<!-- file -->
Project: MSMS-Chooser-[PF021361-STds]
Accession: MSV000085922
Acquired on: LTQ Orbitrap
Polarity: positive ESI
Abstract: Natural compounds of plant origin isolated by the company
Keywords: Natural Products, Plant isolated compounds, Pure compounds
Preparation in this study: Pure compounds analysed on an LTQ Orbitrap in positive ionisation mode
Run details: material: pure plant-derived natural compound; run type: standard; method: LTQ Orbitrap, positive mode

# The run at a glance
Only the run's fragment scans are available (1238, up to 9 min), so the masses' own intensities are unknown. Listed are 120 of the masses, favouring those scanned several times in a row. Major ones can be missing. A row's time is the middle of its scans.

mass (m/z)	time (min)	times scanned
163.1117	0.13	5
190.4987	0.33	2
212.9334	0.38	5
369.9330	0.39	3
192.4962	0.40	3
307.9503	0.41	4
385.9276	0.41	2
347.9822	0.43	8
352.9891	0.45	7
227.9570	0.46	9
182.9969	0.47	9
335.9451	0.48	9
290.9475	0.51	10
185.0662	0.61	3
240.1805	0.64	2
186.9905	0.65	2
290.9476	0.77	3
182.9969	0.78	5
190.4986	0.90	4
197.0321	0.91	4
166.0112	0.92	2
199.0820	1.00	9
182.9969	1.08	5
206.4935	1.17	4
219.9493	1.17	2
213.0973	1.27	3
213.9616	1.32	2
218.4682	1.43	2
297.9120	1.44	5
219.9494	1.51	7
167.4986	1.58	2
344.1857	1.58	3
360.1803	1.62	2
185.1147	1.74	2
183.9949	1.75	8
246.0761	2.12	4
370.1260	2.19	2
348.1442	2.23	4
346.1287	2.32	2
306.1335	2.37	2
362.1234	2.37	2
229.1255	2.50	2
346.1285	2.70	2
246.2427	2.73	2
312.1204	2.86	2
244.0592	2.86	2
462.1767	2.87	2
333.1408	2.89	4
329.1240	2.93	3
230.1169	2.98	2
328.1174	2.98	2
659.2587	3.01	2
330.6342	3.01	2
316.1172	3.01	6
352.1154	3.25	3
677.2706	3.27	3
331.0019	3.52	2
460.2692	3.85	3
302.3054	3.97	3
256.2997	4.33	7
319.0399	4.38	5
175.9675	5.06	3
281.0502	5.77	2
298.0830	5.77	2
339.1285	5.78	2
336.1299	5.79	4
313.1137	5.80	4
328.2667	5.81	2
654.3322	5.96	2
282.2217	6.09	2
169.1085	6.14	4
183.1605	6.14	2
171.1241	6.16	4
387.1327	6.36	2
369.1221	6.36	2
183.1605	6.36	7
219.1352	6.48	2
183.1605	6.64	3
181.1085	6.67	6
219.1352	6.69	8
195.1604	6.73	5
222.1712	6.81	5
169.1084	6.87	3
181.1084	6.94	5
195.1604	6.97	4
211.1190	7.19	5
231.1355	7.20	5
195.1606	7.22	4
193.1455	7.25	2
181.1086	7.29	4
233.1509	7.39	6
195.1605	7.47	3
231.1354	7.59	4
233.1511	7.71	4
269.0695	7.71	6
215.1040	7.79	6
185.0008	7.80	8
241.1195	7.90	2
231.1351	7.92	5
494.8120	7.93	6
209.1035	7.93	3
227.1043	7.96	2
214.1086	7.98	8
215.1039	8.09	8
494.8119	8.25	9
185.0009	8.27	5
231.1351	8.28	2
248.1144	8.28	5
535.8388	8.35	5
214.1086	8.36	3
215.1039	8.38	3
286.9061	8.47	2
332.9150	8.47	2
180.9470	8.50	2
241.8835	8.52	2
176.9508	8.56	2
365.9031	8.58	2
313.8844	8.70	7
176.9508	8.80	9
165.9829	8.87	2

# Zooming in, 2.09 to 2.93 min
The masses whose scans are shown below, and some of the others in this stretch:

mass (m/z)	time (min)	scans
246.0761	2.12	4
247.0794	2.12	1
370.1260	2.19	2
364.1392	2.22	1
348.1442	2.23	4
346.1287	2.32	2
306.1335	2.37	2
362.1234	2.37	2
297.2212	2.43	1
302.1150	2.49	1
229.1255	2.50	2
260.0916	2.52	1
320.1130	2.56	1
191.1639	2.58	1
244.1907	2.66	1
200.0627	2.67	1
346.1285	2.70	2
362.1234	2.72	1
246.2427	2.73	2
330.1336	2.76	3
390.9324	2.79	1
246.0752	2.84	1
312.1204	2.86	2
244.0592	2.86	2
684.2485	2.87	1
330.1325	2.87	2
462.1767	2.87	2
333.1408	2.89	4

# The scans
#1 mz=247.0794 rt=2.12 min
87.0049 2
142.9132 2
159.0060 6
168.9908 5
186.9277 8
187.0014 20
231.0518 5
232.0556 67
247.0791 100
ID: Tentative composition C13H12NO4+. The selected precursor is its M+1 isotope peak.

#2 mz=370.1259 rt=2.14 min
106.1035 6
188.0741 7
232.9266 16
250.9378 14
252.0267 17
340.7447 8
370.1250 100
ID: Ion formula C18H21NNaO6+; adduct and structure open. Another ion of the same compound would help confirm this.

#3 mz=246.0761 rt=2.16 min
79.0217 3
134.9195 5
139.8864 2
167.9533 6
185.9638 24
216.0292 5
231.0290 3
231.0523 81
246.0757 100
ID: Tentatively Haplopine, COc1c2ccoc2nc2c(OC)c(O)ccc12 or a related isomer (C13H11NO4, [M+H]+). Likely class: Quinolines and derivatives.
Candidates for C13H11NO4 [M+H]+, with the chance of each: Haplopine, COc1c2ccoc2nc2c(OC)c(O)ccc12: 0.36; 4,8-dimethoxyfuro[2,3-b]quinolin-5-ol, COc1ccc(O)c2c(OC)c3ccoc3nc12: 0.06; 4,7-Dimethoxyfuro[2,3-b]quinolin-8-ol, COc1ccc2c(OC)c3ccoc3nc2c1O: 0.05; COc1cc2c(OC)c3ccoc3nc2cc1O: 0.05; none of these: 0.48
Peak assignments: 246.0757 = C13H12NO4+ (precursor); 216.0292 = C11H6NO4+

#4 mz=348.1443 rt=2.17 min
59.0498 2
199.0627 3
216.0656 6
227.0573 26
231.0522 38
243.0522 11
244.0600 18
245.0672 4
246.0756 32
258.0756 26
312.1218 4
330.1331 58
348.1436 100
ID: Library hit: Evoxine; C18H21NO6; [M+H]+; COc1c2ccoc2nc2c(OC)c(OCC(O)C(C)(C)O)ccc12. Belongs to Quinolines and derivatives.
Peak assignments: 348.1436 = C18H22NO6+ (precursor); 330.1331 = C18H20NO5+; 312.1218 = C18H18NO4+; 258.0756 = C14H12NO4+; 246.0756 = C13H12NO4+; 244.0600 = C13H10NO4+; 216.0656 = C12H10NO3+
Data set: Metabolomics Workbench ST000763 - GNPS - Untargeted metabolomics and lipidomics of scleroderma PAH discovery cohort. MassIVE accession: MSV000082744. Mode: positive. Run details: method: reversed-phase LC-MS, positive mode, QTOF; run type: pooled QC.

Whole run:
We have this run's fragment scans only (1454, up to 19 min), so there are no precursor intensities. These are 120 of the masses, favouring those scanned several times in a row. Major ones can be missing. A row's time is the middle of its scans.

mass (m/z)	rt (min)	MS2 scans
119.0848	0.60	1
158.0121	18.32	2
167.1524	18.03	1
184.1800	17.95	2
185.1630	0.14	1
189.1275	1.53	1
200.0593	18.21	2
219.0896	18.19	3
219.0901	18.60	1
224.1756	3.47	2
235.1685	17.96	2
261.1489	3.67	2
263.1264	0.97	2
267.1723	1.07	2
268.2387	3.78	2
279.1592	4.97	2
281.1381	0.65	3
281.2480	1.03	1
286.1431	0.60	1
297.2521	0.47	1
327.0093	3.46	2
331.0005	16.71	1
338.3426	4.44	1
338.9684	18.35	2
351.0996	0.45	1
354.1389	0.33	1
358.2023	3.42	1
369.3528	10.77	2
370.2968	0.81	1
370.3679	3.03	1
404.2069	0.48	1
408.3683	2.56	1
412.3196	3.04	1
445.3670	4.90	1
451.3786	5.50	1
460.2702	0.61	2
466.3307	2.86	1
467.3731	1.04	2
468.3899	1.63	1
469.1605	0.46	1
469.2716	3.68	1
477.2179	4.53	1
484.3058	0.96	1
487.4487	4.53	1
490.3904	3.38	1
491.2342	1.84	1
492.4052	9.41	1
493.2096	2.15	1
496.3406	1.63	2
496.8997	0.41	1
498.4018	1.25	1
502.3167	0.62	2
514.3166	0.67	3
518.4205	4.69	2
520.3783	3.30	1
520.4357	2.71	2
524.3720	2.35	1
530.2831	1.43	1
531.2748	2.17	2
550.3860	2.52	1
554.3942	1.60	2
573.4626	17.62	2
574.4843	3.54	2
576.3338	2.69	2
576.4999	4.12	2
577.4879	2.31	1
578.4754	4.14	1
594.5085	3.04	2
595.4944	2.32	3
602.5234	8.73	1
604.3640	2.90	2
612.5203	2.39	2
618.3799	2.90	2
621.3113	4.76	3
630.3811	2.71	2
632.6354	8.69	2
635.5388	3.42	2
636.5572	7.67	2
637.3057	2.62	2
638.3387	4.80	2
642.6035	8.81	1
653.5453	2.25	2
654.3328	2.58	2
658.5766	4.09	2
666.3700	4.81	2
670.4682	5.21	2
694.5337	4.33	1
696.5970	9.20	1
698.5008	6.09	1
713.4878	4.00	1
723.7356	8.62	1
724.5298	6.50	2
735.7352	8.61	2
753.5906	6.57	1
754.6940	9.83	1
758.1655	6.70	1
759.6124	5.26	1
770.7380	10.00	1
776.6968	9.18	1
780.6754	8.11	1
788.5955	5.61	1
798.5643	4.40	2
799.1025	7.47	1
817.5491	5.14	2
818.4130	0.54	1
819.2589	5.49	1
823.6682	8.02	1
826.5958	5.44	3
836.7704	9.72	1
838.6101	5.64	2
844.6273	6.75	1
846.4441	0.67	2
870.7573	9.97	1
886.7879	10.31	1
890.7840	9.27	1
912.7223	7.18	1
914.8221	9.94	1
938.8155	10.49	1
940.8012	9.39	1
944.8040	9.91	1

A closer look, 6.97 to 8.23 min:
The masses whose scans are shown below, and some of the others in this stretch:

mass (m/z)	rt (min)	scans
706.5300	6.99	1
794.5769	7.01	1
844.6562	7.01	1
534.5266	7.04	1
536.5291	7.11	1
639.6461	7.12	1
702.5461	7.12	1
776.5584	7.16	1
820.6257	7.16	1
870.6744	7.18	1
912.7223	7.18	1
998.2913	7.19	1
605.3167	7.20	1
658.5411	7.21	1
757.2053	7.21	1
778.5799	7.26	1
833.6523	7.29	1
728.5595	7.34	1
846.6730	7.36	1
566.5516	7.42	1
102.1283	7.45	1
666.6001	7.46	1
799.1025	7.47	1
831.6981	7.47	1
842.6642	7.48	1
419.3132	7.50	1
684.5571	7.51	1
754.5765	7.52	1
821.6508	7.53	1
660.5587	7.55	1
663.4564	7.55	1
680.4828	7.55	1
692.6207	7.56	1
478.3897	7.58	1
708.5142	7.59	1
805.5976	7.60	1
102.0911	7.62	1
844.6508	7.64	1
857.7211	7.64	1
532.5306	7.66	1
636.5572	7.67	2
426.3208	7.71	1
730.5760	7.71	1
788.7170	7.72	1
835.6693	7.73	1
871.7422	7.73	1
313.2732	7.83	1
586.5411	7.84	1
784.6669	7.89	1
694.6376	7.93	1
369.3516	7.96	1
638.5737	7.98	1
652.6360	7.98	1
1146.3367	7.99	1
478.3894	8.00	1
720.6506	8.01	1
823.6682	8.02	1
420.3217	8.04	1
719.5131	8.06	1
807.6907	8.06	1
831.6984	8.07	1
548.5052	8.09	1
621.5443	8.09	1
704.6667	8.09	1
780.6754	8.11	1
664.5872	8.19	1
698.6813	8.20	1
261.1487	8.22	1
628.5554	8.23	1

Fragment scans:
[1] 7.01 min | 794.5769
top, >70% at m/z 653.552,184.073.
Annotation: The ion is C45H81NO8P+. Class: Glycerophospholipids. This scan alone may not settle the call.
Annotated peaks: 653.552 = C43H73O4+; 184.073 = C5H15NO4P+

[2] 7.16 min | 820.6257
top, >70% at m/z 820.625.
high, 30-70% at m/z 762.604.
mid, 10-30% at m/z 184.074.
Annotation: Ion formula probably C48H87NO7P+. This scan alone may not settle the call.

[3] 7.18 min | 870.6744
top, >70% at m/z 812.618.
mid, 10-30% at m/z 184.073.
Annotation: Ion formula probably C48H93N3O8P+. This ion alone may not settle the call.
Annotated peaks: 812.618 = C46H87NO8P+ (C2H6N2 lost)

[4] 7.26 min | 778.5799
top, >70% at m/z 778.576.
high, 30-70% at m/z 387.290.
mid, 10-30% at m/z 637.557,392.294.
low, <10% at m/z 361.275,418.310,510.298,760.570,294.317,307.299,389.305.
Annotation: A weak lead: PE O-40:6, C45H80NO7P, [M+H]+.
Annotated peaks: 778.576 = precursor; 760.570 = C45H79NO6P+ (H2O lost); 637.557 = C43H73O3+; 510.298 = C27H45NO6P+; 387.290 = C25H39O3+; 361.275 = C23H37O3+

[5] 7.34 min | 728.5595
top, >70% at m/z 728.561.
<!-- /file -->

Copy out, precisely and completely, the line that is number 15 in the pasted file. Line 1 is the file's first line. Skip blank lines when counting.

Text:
369.9330	0.39	3